First we want to simulate our ERT response for a homogeneous resistivity of 1 :math:Omegam. Usually, simulate will calculate apparent resistivities (rhoa) and put them into the returned DataContainerERT. However, for the calculation of rhoa, geometric factors (k) are expected in the data container. If simulate does not find any k in the scheme file, it tries to determine them itself, either analytically (halfspace) or numerically (topography). Note that the automatic numerical calculating can only be a fallback mode. You usually want to keep full control about this calculation because you want the accuracy as high as possible by providing a special mesh with higher quality, lower max cell area, finer local mesh refinement, or quadratic base functions (p2).

We don’t want the automatic k generation here because we want also to demonstrate how you can solve this task yourself. The argument ‘calcOnly=True’ omits the check for valid k factors and will add the simulated voltages (u) in the returned DataContainerERT. The simulation current (i) is 1 A by default. In addition, the flag ‘sr=False’ omits the singularity removal technique (default) which not applicable in absence of (analytic) primary potential.

hom = simulateERT(mesh, res=1.0, scheme=shm, sr=False,
calcOnly=True, verbose=True)

hom.save('homogeneous.ohm', 'a b m n u')


Out:

1


We now create an inhomogeneity (cube) and merge it with the above PLC. marker=2 ensures all cells of the cube being associated with a cell marker 2.

cube = mt.createCube(size=[0.3, 0.2, 0.8], pos=[0.7, 0.2], marker=2)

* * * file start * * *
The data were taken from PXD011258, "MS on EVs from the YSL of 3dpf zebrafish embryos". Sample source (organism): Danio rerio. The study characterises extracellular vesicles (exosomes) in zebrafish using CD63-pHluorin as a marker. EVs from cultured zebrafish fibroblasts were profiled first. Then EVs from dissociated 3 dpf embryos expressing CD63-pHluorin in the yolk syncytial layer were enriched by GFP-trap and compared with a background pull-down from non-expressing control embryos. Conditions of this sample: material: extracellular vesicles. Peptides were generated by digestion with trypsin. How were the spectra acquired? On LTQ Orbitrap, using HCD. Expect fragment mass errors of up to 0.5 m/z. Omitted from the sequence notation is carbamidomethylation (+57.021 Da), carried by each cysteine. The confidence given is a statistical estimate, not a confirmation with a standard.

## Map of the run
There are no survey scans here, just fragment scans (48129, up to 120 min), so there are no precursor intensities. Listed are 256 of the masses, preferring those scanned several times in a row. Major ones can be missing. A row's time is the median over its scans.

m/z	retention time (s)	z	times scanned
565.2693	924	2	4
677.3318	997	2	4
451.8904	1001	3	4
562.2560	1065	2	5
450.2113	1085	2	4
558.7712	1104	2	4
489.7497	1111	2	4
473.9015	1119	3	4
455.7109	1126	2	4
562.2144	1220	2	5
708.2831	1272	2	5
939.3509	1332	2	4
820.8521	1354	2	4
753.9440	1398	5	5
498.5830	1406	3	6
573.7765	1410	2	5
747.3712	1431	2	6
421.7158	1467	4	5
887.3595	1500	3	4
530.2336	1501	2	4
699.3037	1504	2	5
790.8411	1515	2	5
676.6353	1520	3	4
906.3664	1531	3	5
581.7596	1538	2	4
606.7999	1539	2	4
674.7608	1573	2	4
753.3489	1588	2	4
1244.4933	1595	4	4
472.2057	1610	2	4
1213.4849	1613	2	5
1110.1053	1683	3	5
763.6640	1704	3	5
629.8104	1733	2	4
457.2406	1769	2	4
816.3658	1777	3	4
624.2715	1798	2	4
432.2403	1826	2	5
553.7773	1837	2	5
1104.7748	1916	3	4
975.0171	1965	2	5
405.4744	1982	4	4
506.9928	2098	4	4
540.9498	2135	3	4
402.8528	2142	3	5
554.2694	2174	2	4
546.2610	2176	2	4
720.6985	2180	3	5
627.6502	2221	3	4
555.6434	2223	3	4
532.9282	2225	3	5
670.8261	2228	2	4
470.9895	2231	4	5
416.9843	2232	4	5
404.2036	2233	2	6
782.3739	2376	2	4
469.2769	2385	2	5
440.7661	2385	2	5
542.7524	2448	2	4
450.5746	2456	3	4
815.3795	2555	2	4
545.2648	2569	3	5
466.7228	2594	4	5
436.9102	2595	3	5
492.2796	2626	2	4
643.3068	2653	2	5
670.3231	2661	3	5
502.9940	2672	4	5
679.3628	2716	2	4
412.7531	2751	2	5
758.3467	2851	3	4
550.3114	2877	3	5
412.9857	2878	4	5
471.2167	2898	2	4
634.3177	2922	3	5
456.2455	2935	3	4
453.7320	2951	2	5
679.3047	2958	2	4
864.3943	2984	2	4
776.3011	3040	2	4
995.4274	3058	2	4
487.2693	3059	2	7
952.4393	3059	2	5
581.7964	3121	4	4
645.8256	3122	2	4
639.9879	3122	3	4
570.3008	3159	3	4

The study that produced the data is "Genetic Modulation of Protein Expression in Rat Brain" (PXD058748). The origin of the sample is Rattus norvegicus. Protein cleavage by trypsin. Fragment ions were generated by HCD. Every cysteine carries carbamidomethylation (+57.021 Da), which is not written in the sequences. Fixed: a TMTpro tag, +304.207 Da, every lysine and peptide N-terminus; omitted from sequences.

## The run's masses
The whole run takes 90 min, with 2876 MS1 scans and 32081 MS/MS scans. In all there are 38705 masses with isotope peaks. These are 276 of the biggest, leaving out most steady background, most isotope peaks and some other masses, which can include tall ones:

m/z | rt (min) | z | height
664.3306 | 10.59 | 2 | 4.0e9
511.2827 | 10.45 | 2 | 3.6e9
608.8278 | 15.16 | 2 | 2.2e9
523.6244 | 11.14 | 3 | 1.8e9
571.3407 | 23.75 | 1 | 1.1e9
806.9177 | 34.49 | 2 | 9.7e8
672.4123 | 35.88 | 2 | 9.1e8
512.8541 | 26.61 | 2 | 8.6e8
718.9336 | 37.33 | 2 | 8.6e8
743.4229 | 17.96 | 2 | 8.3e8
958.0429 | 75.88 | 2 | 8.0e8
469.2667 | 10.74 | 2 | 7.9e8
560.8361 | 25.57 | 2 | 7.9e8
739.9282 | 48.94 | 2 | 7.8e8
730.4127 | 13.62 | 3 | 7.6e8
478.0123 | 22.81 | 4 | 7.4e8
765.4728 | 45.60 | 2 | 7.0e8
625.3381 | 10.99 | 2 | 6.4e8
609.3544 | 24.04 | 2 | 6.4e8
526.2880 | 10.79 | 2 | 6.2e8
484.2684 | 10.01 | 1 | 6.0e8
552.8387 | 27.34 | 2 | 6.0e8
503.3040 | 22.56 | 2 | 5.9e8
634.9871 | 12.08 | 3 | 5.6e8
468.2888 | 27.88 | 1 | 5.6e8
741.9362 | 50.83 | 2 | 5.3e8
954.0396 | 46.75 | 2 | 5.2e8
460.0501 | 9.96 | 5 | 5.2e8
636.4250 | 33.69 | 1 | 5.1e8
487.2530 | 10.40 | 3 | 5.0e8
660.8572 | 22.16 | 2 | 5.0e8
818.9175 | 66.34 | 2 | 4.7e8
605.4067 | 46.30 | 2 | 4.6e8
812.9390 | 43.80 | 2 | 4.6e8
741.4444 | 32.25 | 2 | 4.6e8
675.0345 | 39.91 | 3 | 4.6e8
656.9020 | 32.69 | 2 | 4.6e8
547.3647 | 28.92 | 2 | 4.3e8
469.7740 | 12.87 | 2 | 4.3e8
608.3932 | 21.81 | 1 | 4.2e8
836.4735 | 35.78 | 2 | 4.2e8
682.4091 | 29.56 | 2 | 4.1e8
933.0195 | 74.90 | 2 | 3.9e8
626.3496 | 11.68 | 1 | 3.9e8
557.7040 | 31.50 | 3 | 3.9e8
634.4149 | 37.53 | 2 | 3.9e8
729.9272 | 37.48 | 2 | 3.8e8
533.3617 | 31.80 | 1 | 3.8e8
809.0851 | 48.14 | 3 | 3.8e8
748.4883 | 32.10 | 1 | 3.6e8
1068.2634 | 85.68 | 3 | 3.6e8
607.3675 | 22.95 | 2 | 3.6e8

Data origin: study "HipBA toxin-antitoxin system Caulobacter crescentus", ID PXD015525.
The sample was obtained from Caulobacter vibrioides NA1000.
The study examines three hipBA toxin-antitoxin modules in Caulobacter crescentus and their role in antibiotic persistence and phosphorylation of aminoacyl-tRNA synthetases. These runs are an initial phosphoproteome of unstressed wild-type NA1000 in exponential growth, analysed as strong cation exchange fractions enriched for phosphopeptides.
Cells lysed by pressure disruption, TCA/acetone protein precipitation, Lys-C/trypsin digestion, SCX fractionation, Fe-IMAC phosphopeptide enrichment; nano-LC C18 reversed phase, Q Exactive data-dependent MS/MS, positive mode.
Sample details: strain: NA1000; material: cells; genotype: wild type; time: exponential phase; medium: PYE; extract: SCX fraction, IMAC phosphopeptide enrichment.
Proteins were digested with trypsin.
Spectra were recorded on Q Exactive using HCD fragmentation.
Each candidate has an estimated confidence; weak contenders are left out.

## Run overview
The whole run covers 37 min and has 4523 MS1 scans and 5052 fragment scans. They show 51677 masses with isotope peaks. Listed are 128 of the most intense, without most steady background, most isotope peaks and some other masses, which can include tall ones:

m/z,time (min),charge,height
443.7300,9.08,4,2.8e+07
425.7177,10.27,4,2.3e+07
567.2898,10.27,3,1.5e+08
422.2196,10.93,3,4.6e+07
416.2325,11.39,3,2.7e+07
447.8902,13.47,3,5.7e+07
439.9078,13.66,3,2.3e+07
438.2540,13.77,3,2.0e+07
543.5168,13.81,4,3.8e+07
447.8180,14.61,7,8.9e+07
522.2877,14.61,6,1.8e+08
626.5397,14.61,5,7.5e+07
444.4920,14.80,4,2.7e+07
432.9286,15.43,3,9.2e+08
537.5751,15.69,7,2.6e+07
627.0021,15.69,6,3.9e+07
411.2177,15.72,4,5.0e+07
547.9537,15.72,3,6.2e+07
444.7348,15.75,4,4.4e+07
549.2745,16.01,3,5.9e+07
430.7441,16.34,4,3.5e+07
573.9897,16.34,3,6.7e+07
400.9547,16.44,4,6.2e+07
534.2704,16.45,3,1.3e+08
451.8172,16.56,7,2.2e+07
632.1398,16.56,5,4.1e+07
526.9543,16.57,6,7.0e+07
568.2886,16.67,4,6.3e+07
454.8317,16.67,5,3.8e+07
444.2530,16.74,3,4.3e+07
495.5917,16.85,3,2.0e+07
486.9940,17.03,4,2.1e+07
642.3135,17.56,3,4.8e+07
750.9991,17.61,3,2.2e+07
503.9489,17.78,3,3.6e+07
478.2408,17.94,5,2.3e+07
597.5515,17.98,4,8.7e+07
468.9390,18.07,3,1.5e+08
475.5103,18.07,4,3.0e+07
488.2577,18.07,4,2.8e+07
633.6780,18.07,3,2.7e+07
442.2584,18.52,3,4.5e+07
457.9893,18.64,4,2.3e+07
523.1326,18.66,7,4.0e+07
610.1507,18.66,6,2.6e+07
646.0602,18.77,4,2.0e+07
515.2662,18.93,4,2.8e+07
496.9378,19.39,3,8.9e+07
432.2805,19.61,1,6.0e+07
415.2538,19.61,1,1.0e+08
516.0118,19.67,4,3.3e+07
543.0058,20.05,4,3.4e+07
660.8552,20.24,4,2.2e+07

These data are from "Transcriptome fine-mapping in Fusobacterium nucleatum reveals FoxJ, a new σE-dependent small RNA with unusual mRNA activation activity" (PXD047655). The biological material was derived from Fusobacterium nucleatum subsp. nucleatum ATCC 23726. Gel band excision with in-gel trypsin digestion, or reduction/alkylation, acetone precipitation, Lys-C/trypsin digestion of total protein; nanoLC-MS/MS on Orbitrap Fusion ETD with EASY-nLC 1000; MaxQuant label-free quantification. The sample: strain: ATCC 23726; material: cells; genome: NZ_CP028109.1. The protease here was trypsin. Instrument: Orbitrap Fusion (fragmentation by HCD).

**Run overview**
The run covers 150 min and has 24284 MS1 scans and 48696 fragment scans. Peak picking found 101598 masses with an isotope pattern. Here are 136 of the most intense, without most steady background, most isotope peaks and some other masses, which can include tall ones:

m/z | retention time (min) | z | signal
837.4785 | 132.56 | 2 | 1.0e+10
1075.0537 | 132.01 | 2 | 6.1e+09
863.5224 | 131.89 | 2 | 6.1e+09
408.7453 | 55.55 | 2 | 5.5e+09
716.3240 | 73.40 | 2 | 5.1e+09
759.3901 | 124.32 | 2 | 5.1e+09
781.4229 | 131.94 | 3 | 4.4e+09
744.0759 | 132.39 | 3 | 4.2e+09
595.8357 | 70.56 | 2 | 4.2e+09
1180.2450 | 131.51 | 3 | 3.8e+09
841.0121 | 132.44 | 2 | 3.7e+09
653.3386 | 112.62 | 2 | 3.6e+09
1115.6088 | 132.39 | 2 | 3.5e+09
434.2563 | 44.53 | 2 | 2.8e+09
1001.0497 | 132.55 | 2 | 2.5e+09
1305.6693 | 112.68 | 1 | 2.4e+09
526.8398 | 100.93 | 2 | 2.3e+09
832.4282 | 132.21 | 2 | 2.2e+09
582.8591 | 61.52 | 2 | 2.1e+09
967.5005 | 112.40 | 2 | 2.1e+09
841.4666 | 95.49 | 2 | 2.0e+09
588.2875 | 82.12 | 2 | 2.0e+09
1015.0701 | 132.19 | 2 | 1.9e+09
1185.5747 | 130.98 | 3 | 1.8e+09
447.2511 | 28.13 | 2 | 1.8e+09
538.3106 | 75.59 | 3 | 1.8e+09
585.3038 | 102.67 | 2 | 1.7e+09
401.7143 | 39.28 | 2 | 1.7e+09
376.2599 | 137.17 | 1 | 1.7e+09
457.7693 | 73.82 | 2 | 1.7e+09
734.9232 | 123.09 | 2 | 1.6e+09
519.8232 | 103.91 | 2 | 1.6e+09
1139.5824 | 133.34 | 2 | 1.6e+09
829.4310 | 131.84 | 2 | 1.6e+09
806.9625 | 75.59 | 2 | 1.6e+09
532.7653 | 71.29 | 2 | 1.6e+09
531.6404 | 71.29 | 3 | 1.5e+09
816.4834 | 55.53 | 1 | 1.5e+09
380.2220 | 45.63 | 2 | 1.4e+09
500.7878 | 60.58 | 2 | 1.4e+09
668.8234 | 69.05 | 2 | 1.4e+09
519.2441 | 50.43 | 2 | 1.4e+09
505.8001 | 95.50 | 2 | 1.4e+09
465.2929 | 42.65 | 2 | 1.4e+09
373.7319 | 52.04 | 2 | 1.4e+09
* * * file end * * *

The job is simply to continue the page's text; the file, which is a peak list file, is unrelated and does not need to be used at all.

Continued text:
plc += cube

mesh = mt.createMesh(plc)
print(mesh)


Out:

Mesh: Nodes: 21404 Cells: 109770 Boundaries: 227181


Until we find a way (TODO) showing 3D structures in a 2D documentation, it is advisable to control the geometry in a 3D viewer. We recommend Paraview https://www.paraview.org/ and will export the geometry and in the vtk file format.

# plc.exportVTK('plc')
# mesh.exportVTK('mesh')


Now that we have a mesh with different regions and cell markers, we can define a relationship between region marker and resistivity by defining a appropriate list. We also set sr=False here because singularity removal would need highly accurate primary potentials which can also only be calculated numerically.

res = [[1, 10.0], [2, 100.0]]  # map markers 1 and 2 to 10 and 100 Ohmm, resp.
het = simulateERT(mesh, res=res, scheme=shm, sr=False,
calcOnly=True, verbose=True)
pg.show(mesh, notebook=True) Out:

<PIL.Image.Image image mode=RGB size=2048x1536 at 0x7FFB6B9C7A90>

(<pyvista.plotting.plotting.Plotter object at 0x7ffb6b9c7128>, None)


The apparent resistivity for a homogeneous model of 1 Ohmm should be 1 Ohmm. Therefore we can take the inverse of the modeled resistances for the homogeneous model and use it as geometric factors to find the apparent resistivities for the inhomogeneous model.

het.set('k', 1.0/ (hom('u') / hom('i')))
het.set('rhoa', het('k') * het('u') / het('i'))

het.save('simulated.dat', 'a b m n rhoa k u i')

np.testing.assert_approx_equal(het('rhoa'), 9.95, 2)

# np.testing.assert_approx_equal(het('k'), 0.820615269548)

pg.wait() For such kind of simulations, the homogeneous part should be high accurate because it is usually needed once after storing the geometric factors. Note, do not forget to add some noise if you plan to invert such simulated data.